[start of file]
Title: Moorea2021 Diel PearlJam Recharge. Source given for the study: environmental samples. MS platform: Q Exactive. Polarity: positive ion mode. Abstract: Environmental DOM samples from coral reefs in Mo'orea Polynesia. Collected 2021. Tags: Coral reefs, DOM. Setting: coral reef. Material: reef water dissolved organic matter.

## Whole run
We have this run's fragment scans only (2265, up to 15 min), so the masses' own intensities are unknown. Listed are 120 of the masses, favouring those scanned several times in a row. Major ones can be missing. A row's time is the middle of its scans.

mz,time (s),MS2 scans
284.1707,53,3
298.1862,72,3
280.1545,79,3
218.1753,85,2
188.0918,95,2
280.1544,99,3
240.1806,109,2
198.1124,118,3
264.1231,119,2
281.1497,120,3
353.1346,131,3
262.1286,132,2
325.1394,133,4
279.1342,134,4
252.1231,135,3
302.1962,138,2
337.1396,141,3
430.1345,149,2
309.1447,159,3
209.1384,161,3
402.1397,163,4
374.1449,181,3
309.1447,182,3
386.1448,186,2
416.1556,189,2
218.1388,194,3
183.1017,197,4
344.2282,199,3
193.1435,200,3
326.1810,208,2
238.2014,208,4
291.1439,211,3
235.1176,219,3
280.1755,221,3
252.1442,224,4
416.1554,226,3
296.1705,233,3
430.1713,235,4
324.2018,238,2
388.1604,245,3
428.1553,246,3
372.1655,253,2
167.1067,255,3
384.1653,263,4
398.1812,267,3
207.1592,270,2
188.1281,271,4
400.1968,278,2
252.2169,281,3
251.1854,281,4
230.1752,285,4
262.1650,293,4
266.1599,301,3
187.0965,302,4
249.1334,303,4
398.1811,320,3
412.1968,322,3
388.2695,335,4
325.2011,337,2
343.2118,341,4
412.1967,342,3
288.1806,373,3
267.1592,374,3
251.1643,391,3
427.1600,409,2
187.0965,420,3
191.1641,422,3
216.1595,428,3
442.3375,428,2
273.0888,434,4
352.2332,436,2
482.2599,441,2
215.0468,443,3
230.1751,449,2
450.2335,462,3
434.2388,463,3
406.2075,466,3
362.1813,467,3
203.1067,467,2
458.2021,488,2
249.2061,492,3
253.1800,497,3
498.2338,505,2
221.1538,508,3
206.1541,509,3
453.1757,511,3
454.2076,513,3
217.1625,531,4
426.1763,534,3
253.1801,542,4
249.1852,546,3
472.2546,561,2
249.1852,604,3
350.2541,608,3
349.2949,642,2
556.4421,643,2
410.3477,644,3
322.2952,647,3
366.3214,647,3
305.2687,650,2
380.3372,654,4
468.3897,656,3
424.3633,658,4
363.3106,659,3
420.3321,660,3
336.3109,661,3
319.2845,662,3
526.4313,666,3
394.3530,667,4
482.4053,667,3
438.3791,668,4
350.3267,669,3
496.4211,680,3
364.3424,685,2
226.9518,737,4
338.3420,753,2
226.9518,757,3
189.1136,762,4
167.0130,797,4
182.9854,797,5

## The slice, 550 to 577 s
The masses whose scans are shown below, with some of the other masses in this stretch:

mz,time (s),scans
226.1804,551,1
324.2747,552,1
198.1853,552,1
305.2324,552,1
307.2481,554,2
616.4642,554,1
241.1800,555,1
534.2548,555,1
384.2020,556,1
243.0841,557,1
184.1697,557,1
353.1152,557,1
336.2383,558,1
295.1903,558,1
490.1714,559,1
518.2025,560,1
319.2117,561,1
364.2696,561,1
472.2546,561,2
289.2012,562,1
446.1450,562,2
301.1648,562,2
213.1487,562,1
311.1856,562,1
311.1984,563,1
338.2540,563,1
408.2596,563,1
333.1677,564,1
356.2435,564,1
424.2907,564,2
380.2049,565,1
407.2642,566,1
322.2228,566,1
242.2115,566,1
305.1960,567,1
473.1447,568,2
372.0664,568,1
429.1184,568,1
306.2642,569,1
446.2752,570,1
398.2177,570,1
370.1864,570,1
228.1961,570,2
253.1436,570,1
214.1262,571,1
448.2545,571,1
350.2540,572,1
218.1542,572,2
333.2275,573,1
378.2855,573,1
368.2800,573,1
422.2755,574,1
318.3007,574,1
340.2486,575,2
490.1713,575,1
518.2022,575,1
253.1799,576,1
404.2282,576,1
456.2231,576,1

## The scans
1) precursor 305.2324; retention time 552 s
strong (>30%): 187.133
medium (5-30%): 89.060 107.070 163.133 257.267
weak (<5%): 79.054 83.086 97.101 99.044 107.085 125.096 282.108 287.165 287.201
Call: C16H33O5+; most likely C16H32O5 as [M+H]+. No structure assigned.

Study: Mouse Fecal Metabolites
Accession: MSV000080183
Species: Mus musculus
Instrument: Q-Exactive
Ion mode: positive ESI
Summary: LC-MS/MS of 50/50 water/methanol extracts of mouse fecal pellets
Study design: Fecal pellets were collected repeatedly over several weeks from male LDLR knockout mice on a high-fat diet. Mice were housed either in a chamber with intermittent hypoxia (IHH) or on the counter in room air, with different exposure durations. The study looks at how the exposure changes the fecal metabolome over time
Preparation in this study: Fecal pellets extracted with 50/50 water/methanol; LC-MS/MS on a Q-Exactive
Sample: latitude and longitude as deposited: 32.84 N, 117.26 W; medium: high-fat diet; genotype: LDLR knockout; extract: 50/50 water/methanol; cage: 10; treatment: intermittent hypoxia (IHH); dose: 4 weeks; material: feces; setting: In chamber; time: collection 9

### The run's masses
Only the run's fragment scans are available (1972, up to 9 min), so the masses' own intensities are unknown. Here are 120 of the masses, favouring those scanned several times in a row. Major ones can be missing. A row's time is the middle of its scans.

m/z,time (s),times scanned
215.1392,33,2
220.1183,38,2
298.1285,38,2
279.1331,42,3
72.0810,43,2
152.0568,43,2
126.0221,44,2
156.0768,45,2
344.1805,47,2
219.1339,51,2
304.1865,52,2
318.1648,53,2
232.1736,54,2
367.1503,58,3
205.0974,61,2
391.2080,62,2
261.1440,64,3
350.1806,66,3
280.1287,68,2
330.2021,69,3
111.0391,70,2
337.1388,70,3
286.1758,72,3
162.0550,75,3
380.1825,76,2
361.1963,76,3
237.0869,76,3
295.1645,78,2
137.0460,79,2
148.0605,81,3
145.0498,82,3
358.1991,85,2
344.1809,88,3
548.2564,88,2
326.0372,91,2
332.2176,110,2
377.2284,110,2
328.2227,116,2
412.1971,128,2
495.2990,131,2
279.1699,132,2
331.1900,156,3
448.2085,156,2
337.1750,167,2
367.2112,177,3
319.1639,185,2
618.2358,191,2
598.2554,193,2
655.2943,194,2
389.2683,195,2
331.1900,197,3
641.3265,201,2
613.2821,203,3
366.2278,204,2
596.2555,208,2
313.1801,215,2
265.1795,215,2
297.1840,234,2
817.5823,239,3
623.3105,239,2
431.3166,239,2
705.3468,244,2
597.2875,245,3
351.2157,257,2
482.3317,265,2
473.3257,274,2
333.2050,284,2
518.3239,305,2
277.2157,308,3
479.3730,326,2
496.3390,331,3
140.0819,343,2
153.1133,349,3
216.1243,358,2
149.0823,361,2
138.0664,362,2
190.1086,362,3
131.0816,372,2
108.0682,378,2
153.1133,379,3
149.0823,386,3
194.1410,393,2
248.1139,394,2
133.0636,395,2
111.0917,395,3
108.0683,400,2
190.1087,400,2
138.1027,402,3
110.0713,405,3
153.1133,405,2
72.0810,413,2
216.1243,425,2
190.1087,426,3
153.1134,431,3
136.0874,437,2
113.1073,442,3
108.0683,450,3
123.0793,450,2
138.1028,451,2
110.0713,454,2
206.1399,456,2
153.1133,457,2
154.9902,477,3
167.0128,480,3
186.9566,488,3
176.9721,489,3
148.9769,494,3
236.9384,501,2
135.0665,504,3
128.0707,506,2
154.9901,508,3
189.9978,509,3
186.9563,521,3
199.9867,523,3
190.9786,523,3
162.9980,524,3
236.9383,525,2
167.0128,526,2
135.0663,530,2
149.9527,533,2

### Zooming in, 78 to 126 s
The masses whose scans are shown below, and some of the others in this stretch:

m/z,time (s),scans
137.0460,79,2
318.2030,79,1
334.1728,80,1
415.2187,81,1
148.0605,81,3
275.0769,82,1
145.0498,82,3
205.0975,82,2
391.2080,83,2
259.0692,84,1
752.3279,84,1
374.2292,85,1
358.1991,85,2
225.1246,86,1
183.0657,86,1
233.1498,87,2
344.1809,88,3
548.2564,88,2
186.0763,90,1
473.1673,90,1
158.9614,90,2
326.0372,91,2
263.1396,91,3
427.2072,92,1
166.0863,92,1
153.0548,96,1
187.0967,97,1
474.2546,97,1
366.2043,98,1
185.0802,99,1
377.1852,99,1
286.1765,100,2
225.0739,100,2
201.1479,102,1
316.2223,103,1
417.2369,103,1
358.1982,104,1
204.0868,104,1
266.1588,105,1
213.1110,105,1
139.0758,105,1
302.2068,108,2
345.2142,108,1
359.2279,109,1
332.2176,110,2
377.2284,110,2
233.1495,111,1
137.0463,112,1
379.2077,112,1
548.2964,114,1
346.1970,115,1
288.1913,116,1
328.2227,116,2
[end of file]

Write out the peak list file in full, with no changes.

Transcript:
Title: Moorea2021 Diel PearlJam Recharge. Source given for the study: environmental samples. MS platform: Q Exactive. Polarity: positive ion mode. Abstract: Environmental DOM samples from coral reefs in Mo'orea Polynesia. Collected 2021. Tags: Coral reefs, DOM. Setting: coral reef. Material: reef water dissolved organic matter.

## Whole run
We have this run's fragment scans only (2265, up to 15 min), so the masses' own intensities are unknown. Listed are 120 of the masses, favouring those scanned several times in a row. Major ones can be missing. A row's time is the middle of its scans.

mz,time (s),MS2 scans
284.1707,53,3
298.1862,72,3
280.1545,79,3
218.1753,85,2
188.0918,95,2
280.1544,99,3
240.1806,109,2
198.1124,118,3
264.1231,119,2
281.1497,120,3
353.1346,131,3
262.1286,132,2
325.1394,133,4
279.1342,134,4
252.1231,135,3
302.1962,138,2
337.1396,141,3
430.1345,149,2
309.1447,159,3
209.1384,161,3
402.1397,163,4
374.1449,181,3
309.1447,182,3
386.1448,186,2
416.1556,189,2
218.1388,194,3
183.1017,197,4
344.2282,199,3
193.1435,200,3
326.1810,208,2
238.2014,208,4
291.1439,211,3
235.1176,219,3
280.1755,221,3
252.1442,224,4
416.1554,226,3
296.1705,233,3
430.1713,235,4
324.2018,238,2
388.1604,245,3
428.1553,246,3
372.1655,253,2
167.1067,255,3
384.1653,263,4
398.1812,267,3
207.1592,270,2
188.1281,271,4
400.1968,278,2
252.2169,281,3
251.1854,281,4
230.1752,285,4
262.1650,293,4
266.1599,301,3
187.0965,302,4
249.1334,303,4
398.1811,320,3
412.1968,322,3
388.2695,335,4
325.2011,337,2
343.2118,341,4
412.1967,342,3
288.1806,373,3
267.1592,374,3
251.1643,391,3
427.1600,409,2
187.0965,420,3
191.1641,422,3
216.1595,428,3
442.3375,428,2
273.0888,434,4
352.2332,436,2
482.2599,441,2
215.0468,443,3
230.1751,449,2
450.2335,462,3
434.2388,463,3
406.2075,466,3
362.1813,467,3
203.1067,467,2
458.2021,488,2
249.2061,492,3
253.1800,497,3
498.2338,505,2
221.1538,508,3
206.1541,509,3
453.1757,511,3
454.2076,513,3
217.1625,531,4
426.1763,534,3
253.1801,542,4
249.1852,546,3
472.2546,561,2
249.1852,604,3
350.2541,608,3
349.2949,642,2
556.4421,643,2
410.3477,644,3
322.2952,647,3
366.3214,647,3
305.2687,650,2
380.3372,654,4
468.3897,656,3
424.3633,658,4
363.3106,659,3
420.3321,660,3
336.3109,661,3
319.2845,662,3
526.4313,666,3
394.3530,667,4
482.4053,667,3
438.3791,668,4
350.3267,669,3
496.4211,680,3
364.3424,685,2
226.9518,737,4
338.3420,753,2
226.9518,757,3
189.1136,762,4
167.0130,797,4
182.9854,797,5

## The slice, 550 to 577 s
The masses whose scans are shown below, with some of the other masses in this stretch:

mz,time (s),scans
226.1804,551,1
324.2747,552,1
198.1853,552,1
305.2324,552,1
307.2481,554,2
616.4642,554,1
241.1800,555,1
534.2548,555,1
384.2020,556,1
243.0841,557,1
184.1697,557,1
353.1152,557,1
336.2383,558,1
295.1903,558,1
490.1714,559,1
518.2025,560,1
319.2117,561,1
364.2696,561,1
472.2546,561,2
289.2012,562,1
446.1450,562,2
301.1648,562,2
213.1487,562,1
311.1856,562,1
311.1984,563,1
338.2540,563,1
408.2596,563,1
333.1677,564,1
356.2435,564,1
424.2907,564,2
380.2049,565,1
407.2642,566,1
322.2228,566,1
242.2115,566,1
305.1960,567,1
473.1447,568,2
372.0664,568,1
429.1184,568,1
306.2642,569,1
446.2752,570,1
398.2177,570,1
370.1864,570,1
228.1961,570,2
253.1436,570,1
214.1262,571,1
448.2545,571,1
350.2540,572,1
218.1542,572,2
333.2275,573,1
378.2855,573,1
368.2800,573,1
422.2755,574,1
318.3007,574,1
340.2486,575,2
490.1713,575,1
518.2022,575,1
253.1799,576,1
404.2282,576,1
456.2231,576,1

## The scans
1) precursor 305.2324; retention time 552 s
strong (>30%): 187.133
medium (5-30%): 89.060 107.070 163.133 257.267
weak (<5%): 79.054 83.086 97.101 99.044 107.085 125.096 282.108 287.165 287.201
Call: C16H33O5+; most likely C16H32O5 as [M+H]+. No structure assigned.

Study: Mouse Fecal Metabolites
Accession: MSV000080183
Species: Mus musculus
Instrument: Q-Exactive
Ion mode: positive ESI
Summary: LC-MS/MS of 50/50 water/methanol extracts of mouse fecal pellets
Study design: Fecal pellets were collected repeatedly over several weeks from male LDLR knockout mice on a high-fat diet. Mice were housed either in a chamber with intermittent hypoxia (IHH) or on the counter in room air, with different exposure durations. The study looks at how the exposure changes the fecal metabolome over time
Preparation in this study: Fecal pellets extracted with 50/50 water/methanol; LC-MS/MS on a Q-Exactive
Sample: latitude and longitude as deposited: 32.84 N, 117.26 W; medium: high-fat diet; genotype: LDLR knockout; extract: 50/50 water/methanol; cage: 10; treatment: intermittent hypoxia (IHH); dose: 4 weeks; material: feces; setting: In chamber; time: collection 9

### The run's masses
Only the run's fragment scans are available (1972, up to 9 min), so the masses' own intensities are unknown. Here are 120 of the masses, favouring those scanned several times in a row. Major ones can be missing. A row's time is the middle of its scans.

m/z,time (s),times scanned
215.1392,33,2
220.1183,38,2
298.1285,38,2
279.1331,42,3
72.0810,43,2
152.0568,43,2
126.0221,44,2
156.0768,45,2
344.1805,47,2
219.1339,51,2
304.1865,52,2
318.1648,53,2
232.1736,54,2
367.1503,58,3
205.0974,61,2
391.2080,62,2
261.1440,64,3
350.1806,66,3
280.1287,68,2
330.2021,69,3
111.0391,70,2
337.1388,70,3
286.1758,72,3
162.0550,75,3
380.1825,76,2
361.1963,76,3
237.0869,76,3
295.1645,78,2
137.0460,79,2
148.0605,81,3
145.0498,82,3
358.1991,85,2
344.1809,88,3
548.2564,88,2
326.0372,91,2
332.2176,110,2
377.2284,110,2
328.2227,116,2
412.1971,128,2
495.2990,131,2
279.1699,132,2
331.1900,156,3
448.2085,156,2
337.1750,167,2
367.2112,177,3
319.1639,185,2
618.2358,191,2
598.2554,193,2
655.2943,194,2
389.2683,195,2
331.1900,197,3
641.3265,201,2
613.2821,203,3
366.2278,204,2
596.2555,208,2
313.1801,215,2
265.1795,215,2
297.1840,234,2
817.5823,239,3
623.3105,239,2
431.3166,239,2
705.3468,244,2
597.2875,245,3
351.2157,257,2
482.3317,265,2
473.3257,274,2
333.2050,284,2
518.3239,305,2
277.2157,308,3
479.3730,326,2
496.3390,331,3
140.0819,343,2
153.1133,349,3
216.1243,358,2
149.0823,361,2
138.0664,362,2
190.1086,362,3
131.0816,372,2
108.0682,378,2
153.1133,379,3
149.0823,386,3
194.1410,393,2
248.1139,394,2
133.0636,395,2
111.0917,395,3
108.0683,400,2
190.1087,400,2
138.1027,402,3
110.0713,405,3
153.1133,405,2
72.0810,413,2
216.1243,425,2
190.1087,426,3
153.1134,431,3
136.0874,437,2
113.1073,442,3
108.0683,450,3
123.0793,450,2
138.1028,451,2
110.0713,454,2
206.1399,456,2
153.1133,457,2
154.9902,477,3
167.0128,480,3
186.9566,488,3
176.9721,489,3
148.9769,494,3
236.9384,501,2
135.0665,504,3
128.0707,506,2
154.9901,508,3
189.9978,509,3
186.9563,521,3
199.9867,523,3
190.9786,523,3
162.9980,524,3
236.9383,525,2
167.0128,526,2
135.0663,530,2
149.9527,533,2

### Zooming in, 78 to 126 s
The masses whose scans are shown below, and some of the others in this stretch:

m/z,time (s),scans
137.0460,79,2
318.2030,79,1
334.1728,80,1
415.2187,81,1
148.0605,81,3
275.0769,82,1
145.0498,82,3
205.0975,82,2
391.2080,83,2
259.0692,84,1
752.3279,84,1
374.2292,85,1
358.1991,85,2
225.1246,86,1
183.0657,86,1
233.1498,87,2
344.1809,88,3
548.2564,88,2
186.0763,90,1
473.1673,90,1
158.9614,90,2
326.0372,91,2
263.1396,91,3
427.2072,92,1
166.0863,92,1
153.0548,96,1
187.0967,97,1
474.2546,97,1
366.2043,98,1
185.0802,99,1
377.1852,99,1
286.1765,100,2
225.0739,100,2
201.1479,102,1
316.2223,103,1
417.2369,103,1
358.1982,104,1
204.0868,104,1
266.1588,105,1
213.1110,105,1
139.0758,105,1
302.2068,108,2
345.2142,108,1
359.2279,109,1
332.2176,110,2
377.2284,110,2
233.1495,111,1
137.0463,112,1
379.2077,112,1
548.2964,114,1
346.1970,115,1
288.1913,116,1
328.2227,116,2